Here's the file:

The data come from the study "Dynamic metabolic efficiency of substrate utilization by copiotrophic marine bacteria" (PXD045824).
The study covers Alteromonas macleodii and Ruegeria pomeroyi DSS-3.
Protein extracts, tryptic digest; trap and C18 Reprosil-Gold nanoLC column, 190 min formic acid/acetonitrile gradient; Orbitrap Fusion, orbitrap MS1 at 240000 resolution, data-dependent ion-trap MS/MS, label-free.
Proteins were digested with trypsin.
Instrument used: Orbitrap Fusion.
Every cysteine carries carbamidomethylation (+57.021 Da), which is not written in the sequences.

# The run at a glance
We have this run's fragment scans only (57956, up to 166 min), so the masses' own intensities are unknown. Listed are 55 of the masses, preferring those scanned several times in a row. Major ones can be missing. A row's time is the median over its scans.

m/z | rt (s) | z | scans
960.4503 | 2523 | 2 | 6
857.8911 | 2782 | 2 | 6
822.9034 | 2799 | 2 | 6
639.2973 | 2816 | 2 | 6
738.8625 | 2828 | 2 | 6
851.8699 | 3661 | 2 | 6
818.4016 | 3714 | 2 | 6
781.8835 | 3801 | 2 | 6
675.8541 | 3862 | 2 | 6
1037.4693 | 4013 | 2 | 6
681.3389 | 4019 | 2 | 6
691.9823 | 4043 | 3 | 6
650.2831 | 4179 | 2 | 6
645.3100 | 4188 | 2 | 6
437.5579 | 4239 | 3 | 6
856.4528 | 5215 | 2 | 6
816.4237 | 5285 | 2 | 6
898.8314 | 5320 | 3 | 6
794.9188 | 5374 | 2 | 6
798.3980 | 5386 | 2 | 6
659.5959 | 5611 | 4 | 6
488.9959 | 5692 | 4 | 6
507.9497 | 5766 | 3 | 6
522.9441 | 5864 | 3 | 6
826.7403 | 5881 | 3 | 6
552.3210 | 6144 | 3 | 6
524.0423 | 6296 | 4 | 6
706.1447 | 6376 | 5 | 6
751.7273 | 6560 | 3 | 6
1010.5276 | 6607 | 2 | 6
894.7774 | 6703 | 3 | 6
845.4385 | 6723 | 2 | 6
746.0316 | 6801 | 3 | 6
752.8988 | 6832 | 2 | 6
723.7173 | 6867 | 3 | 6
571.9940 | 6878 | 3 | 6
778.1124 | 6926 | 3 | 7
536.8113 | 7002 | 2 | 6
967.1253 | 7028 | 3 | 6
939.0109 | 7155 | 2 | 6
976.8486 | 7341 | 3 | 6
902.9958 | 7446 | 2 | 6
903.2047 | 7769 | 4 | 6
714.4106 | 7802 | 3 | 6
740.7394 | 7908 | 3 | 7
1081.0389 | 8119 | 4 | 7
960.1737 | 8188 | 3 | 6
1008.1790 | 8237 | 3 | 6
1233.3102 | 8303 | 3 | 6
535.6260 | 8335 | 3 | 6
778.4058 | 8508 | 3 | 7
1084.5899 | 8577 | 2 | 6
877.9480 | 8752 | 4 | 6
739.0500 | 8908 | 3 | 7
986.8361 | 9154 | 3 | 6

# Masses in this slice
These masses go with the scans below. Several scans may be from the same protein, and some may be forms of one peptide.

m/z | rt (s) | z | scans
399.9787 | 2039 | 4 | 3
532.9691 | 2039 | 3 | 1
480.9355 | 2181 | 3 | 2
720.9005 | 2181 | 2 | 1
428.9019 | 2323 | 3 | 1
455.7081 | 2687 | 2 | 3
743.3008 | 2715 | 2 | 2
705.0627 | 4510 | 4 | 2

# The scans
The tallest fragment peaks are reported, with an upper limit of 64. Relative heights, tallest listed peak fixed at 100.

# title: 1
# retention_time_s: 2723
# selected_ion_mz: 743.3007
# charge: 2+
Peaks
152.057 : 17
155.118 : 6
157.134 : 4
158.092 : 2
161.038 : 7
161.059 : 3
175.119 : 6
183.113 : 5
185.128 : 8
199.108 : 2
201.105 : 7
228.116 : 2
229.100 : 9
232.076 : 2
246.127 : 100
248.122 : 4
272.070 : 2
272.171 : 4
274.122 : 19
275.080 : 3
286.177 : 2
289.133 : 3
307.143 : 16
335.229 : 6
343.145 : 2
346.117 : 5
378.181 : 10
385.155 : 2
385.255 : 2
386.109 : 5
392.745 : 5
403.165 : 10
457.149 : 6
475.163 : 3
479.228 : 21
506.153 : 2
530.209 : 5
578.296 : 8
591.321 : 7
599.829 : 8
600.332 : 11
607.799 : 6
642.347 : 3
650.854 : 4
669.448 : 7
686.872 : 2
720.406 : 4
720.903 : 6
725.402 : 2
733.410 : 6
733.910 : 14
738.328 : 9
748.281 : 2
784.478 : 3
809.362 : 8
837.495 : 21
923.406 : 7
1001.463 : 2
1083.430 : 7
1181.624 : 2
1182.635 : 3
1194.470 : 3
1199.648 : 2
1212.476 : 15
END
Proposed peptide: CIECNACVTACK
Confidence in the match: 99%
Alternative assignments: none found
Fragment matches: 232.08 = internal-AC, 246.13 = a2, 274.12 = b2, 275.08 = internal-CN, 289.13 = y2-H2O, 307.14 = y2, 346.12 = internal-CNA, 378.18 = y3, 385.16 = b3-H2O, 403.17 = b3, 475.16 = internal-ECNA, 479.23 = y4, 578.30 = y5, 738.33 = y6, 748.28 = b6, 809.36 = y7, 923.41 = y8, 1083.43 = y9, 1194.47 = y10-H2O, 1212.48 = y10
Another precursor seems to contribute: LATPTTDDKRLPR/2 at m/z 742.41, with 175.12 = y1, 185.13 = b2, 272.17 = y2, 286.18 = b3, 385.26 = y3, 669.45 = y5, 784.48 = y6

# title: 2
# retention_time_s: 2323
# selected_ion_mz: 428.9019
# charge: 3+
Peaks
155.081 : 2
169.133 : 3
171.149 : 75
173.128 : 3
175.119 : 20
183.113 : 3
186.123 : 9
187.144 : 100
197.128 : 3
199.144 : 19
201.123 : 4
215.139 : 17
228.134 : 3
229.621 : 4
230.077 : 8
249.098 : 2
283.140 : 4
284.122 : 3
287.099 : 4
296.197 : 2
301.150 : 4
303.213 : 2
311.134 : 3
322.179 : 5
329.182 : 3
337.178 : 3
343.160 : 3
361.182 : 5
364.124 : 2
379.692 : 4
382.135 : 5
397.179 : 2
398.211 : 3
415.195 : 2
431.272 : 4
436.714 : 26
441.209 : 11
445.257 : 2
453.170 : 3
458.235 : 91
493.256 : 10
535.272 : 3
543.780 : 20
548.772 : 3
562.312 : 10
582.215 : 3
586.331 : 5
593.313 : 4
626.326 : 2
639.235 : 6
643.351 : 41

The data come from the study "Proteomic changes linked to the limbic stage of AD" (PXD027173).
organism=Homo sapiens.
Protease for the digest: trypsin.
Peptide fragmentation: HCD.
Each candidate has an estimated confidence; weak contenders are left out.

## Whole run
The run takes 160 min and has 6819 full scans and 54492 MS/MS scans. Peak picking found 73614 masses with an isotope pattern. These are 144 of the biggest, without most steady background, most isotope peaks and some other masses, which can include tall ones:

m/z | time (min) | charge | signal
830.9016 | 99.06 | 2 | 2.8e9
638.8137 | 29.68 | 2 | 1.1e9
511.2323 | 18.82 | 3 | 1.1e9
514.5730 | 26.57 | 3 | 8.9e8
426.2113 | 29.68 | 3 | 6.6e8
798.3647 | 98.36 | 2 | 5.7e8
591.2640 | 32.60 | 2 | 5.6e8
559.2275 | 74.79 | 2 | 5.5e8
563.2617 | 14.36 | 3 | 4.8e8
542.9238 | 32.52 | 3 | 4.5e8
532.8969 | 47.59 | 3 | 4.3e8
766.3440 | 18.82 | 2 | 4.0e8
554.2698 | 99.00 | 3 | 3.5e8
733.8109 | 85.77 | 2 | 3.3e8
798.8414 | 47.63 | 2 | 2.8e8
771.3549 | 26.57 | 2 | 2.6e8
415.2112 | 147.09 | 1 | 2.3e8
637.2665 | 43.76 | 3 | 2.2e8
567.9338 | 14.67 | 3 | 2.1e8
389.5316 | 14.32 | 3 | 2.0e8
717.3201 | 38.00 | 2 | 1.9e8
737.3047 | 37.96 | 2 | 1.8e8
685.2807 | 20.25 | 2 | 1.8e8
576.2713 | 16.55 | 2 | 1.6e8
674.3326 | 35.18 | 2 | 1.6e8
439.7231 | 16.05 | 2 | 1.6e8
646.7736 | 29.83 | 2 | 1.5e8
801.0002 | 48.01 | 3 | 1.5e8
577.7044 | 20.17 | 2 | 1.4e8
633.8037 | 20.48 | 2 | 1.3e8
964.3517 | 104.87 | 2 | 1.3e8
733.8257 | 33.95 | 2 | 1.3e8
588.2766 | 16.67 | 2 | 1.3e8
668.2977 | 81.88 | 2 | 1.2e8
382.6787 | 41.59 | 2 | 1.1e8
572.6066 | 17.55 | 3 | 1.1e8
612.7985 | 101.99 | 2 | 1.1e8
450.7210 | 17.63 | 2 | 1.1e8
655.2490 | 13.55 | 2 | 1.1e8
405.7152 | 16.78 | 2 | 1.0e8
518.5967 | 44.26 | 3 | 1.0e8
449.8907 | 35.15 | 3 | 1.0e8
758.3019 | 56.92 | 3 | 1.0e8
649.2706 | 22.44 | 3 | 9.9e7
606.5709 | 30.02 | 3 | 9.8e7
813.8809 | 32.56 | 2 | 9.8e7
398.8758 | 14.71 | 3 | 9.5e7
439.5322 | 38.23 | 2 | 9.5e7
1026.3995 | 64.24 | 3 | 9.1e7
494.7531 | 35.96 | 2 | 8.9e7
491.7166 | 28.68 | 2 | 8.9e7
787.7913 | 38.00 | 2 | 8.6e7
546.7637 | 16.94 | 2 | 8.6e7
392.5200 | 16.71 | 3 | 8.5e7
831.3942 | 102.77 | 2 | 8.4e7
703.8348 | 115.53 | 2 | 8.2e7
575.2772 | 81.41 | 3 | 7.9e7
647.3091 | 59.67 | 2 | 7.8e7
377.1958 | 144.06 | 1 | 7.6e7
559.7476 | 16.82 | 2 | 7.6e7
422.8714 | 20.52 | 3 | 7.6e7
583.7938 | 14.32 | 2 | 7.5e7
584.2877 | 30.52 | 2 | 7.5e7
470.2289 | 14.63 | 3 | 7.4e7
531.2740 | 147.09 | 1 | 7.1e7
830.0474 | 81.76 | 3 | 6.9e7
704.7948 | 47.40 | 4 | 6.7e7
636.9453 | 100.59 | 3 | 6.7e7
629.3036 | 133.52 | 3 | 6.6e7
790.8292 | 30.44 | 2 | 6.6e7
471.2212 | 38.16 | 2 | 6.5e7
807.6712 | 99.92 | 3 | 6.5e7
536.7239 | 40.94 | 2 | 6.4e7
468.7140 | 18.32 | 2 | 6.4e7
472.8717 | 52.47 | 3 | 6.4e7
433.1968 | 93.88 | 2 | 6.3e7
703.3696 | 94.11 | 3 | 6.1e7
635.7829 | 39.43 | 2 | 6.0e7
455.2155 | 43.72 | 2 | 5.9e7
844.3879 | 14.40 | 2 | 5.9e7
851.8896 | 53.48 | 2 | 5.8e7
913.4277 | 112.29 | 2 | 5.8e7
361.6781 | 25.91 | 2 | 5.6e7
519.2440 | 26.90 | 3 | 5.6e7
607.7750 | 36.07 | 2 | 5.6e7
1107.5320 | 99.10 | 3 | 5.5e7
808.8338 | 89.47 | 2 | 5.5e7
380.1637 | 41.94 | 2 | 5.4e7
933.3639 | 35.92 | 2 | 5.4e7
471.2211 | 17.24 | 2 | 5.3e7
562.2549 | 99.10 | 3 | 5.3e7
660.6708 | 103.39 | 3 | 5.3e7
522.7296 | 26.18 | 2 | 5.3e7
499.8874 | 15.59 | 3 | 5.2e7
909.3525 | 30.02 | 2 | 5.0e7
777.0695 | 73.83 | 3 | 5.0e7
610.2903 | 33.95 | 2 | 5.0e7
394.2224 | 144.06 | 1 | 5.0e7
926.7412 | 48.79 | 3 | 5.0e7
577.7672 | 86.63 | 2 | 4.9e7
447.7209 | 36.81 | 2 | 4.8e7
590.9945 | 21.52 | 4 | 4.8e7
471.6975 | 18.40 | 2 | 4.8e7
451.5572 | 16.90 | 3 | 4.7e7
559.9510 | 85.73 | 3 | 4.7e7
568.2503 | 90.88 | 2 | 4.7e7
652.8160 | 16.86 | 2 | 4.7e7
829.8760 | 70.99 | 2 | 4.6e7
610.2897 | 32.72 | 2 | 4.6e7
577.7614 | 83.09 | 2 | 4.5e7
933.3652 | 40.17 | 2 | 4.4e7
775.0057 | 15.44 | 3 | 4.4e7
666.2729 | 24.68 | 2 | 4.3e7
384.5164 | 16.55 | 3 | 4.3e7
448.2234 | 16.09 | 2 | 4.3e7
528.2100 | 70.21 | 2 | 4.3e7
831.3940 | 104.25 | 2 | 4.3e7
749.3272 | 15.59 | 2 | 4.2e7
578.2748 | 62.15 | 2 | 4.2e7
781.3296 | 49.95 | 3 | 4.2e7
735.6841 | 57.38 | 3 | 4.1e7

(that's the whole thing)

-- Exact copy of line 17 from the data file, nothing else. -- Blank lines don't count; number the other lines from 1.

781.8835 | 3801 | 2 | 6